Step ahead fast, with NestJS environment configuration
Find how quickly you can start implementing your externally defined configuration settings in NestJS.
You have probably spent some time working with the awesome NestJS framework and now it’s time to see how to get some externally defined values for your configuration settings like some key or global variables, e.g.:
- App listening port number
- API global route prefix
- JWT parameters (token secret, token expiration time, e.g. in seconds)
- Database connection parameters (type, host, port, username, password, database)
NestJS provides the necessary documentation for working with different environments (development, production, etc.) using external configuration files and environment variables. So, if you have already taken a look there, then the below provided cases, will give you a hand to start implementing your (relatively simple) project as well.
NB: It is supposed that you have already installed the @nestjs/config package for your project and it is also good if you have also installed the @nestjs/jwt package and started working with JSON Web tokens.
So, below you can find 3 of the most simple and common cases to use in your implementation(s).
The .env.dev environment configuration file with defined properties and their values (like key/value pairs)
The scripts in the package.json file
For instance, we can run the dev configuration in our terminal:
npm run start:dev
Configuring the ConfigModule globally in the AppModule
This static method loads the environment variables in the ConfigModule, configures the ConfigService provider and makes it module-wide, and since this is the AppModule, it makes it available across the app.
We use the isGlobal property and we set it to true, so we can use the ConfigModule generally in our project without to have to import it in each one module separately.
We use the envFilePath property to load the environment variables from a file – we pass the full-path name of the file containing them.
Now, it’s time to use the externally defined values (via the ConfigModule) in our project.
Using the ConfigService in a class/repo/service
First, we have to add it in the imports property array of the Module that this clas/property/service belongs to.
imports: [AuthModule, ConfigModule],
Importing the ConfigModule in the UsersModule
Note, that in our case, we have already set the ConfigModule for global use in our AppModule (i.e. we have set the isGlobal property to true), and thus, there is no need to import the ConfigModule in imports property array.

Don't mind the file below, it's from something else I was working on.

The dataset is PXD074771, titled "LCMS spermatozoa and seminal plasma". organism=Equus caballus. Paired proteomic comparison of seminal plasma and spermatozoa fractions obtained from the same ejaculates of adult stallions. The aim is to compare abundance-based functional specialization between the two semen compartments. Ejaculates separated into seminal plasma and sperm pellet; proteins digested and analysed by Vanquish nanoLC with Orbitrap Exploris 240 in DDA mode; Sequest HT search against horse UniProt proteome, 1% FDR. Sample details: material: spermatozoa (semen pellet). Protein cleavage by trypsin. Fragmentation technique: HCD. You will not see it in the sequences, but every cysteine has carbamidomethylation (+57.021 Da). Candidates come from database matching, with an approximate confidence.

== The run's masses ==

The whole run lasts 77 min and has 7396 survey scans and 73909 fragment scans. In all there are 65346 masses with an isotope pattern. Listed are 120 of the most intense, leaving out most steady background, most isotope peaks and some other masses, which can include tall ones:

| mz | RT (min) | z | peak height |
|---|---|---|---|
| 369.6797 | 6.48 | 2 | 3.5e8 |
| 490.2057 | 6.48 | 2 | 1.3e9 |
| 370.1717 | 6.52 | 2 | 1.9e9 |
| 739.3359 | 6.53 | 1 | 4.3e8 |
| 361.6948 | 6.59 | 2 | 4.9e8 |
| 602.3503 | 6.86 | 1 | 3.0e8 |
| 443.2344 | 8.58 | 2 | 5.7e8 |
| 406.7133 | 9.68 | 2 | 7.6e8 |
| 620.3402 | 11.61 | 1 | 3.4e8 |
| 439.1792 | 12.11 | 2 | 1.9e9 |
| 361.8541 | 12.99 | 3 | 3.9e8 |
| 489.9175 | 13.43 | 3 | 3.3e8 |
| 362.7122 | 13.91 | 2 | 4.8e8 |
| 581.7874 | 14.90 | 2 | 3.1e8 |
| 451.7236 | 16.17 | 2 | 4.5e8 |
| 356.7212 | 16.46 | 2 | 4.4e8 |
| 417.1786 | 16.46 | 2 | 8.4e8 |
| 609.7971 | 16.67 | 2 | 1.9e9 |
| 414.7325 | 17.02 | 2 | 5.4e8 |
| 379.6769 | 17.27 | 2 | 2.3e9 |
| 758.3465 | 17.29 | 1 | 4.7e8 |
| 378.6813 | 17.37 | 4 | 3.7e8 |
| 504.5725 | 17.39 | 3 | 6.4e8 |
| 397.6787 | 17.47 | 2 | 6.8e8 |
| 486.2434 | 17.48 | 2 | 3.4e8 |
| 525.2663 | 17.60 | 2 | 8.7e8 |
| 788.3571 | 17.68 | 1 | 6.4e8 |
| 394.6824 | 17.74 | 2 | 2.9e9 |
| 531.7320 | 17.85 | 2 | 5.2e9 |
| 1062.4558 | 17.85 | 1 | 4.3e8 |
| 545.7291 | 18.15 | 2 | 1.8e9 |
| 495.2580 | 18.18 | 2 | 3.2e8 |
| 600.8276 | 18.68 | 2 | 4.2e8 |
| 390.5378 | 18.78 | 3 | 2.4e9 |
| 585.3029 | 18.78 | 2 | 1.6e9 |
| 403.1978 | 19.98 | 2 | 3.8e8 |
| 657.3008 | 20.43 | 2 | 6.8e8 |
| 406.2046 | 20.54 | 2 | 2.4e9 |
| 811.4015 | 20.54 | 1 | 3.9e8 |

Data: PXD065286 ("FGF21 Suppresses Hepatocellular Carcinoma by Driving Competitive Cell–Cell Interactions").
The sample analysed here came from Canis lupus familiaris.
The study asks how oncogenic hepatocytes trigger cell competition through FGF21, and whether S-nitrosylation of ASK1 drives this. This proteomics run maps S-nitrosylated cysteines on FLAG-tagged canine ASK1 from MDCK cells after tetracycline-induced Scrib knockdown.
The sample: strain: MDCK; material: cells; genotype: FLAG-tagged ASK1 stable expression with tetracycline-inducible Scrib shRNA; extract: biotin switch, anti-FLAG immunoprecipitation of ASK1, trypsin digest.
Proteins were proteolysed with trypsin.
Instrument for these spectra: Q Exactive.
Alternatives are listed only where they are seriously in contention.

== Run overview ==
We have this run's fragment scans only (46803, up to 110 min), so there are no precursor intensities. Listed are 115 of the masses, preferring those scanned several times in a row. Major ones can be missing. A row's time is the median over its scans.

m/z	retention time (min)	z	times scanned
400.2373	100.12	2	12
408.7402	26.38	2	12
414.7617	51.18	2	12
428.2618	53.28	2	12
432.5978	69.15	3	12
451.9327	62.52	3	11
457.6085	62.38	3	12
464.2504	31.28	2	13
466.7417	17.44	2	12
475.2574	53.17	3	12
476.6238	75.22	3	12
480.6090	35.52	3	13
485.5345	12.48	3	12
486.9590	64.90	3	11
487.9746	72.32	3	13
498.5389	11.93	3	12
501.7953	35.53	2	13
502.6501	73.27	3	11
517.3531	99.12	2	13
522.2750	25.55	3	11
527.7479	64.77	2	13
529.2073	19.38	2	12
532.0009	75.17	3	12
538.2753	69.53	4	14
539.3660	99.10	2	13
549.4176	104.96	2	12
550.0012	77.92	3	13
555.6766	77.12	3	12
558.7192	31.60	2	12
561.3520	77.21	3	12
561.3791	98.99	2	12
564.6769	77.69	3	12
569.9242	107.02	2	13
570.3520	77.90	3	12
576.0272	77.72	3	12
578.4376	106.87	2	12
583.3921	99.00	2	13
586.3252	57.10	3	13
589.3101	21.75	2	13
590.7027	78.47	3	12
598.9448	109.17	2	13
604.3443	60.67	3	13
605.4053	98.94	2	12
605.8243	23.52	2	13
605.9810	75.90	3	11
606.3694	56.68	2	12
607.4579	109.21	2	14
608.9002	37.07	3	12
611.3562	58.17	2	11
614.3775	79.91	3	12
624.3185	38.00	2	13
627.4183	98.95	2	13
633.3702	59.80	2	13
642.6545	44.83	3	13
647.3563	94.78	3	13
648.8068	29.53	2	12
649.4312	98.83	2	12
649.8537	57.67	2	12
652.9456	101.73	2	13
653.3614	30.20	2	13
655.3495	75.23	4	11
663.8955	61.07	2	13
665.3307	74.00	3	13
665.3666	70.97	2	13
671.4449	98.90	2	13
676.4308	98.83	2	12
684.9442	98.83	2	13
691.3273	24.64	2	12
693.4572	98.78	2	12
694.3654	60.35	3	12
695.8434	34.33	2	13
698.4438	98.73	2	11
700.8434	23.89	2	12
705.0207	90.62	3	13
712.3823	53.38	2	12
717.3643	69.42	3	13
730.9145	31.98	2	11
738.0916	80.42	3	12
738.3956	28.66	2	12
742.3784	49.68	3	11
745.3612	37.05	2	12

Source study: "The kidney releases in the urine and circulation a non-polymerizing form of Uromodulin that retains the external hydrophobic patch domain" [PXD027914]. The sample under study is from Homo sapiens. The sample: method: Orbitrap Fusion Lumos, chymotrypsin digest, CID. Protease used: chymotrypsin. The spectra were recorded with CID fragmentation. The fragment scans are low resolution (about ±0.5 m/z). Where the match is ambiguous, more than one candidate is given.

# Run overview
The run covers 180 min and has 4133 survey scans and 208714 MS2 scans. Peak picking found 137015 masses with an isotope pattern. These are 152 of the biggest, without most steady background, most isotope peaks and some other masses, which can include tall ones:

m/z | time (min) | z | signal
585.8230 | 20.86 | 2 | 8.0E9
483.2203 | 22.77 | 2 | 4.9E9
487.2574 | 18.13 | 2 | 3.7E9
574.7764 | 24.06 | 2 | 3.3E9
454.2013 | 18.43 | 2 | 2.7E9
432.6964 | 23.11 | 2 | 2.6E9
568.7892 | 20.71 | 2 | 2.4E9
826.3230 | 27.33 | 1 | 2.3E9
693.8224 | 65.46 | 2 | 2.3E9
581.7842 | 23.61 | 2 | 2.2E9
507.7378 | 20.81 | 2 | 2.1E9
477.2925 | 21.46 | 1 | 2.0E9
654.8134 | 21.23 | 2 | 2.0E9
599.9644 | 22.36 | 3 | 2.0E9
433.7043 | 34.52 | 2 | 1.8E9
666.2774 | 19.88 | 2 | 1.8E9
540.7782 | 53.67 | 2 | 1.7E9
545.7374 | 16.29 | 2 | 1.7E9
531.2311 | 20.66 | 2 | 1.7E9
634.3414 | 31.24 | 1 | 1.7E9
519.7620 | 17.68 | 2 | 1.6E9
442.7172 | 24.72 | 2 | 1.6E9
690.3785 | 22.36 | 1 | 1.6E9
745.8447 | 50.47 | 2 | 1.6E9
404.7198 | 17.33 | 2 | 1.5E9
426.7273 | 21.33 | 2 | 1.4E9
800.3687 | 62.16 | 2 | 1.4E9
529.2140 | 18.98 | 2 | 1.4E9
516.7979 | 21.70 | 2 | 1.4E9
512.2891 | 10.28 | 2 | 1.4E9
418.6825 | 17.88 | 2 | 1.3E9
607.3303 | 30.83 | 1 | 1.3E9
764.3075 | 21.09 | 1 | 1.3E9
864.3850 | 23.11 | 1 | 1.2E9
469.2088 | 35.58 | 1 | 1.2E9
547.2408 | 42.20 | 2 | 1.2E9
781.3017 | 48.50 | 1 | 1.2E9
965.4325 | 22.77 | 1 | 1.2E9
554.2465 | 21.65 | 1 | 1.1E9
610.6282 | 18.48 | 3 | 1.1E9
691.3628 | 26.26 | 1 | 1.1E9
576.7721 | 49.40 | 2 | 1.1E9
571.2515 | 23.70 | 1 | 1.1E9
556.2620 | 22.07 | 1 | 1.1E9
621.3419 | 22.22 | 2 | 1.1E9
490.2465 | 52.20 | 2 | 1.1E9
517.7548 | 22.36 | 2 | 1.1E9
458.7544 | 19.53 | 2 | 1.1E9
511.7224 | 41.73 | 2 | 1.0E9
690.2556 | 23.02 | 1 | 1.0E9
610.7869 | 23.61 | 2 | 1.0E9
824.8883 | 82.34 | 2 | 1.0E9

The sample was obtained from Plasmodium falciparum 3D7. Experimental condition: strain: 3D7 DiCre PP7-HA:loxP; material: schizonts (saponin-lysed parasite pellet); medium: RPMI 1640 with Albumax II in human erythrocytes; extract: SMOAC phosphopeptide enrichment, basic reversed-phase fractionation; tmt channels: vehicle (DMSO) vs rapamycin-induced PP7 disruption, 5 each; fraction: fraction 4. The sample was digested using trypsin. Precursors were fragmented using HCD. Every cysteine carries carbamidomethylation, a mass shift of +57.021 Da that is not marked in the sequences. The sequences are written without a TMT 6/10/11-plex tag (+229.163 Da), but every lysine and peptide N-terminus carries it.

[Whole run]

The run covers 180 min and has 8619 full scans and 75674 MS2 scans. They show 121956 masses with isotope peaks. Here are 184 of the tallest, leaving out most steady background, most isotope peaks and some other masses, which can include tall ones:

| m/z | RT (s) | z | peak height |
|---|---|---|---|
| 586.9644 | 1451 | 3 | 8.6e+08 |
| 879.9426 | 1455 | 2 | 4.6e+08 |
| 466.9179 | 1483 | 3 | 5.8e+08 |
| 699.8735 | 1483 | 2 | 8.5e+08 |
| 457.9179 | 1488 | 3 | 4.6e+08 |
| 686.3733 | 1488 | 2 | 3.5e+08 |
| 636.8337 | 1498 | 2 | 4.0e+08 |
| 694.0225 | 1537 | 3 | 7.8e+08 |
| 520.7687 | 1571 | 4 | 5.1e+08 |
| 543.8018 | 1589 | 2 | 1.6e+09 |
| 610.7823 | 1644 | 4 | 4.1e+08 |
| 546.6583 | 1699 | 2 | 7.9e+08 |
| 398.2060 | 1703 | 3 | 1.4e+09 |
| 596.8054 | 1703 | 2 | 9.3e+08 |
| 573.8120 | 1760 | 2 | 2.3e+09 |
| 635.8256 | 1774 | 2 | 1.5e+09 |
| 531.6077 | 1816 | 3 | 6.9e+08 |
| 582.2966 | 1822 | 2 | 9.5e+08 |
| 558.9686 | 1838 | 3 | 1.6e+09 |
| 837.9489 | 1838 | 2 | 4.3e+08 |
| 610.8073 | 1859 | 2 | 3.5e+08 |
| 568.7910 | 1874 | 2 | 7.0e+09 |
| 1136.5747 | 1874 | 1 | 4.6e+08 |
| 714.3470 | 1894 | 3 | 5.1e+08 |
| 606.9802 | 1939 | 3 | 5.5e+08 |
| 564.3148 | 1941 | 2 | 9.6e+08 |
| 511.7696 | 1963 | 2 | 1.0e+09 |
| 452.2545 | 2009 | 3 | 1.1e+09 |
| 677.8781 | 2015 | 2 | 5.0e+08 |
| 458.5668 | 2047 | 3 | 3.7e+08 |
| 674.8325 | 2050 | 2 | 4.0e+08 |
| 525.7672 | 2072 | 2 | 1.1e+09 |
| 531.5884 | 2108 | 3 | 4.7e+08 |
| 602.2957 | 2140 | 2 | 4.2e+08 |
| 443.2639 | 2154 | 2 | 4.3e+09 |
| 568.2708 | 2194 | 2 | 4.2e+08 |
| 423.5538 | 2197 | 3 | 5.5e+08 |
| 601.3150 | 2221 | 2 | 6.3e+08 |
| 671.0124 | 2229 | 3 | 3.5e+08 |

Then, we have to inject it in the constructor of that class/repo/service:
And finally, we can use it ‘normally’:
Using the ConfigService in the main.ts
Since the main.ts contains just the bootstrap() function, we can get the ConfigService instance/context as a const, like that:
const configService = app.get(ConfigService);
After that, we can use the get method of the instance, the normal way, e.g. for the application listening port:
const appPort = configService.get<number>('APP_PORT', 3000); await app.listen(appPort);
As you can see (and as the official documentation states) “The get() method also takes an optional second argument defining a default value, which will be returned when the key doesn’t exist, as shown” above for the application listening port, for which the default value is 3000.
The same we can do for any other key declared in an environment file.
An example of a main.ts file
Injecting and using the ConfigService in a dynamically imported module (that it is being imported in imports property array of a Module)
This is for instance the case when we import the JwtModule in another module, eg. in the Authorization module: AuthModule. Below, is how we can import the JwtModule and register directly the values of its parameters/properties: secret and expiresIn in signOptions.
A first hint here is to register the JwtModule Asynchronously, e.g.
JwtModule.registerAsync(. . .)
This is necessary because we have to read external files such as .env files asynchronously.
Then, we have to add the ConfigModule in the inject property array. After that we can provide/inject the ConfigService instance dynamically, (and asynchronously), using the useFactory().
An example of a full version of the AuthModule
Again here, there is no need to also declare the ConfigModule in the modules property array, since we have already set the isGlobal: true in AppModule.
Thanks for reading and happy coding!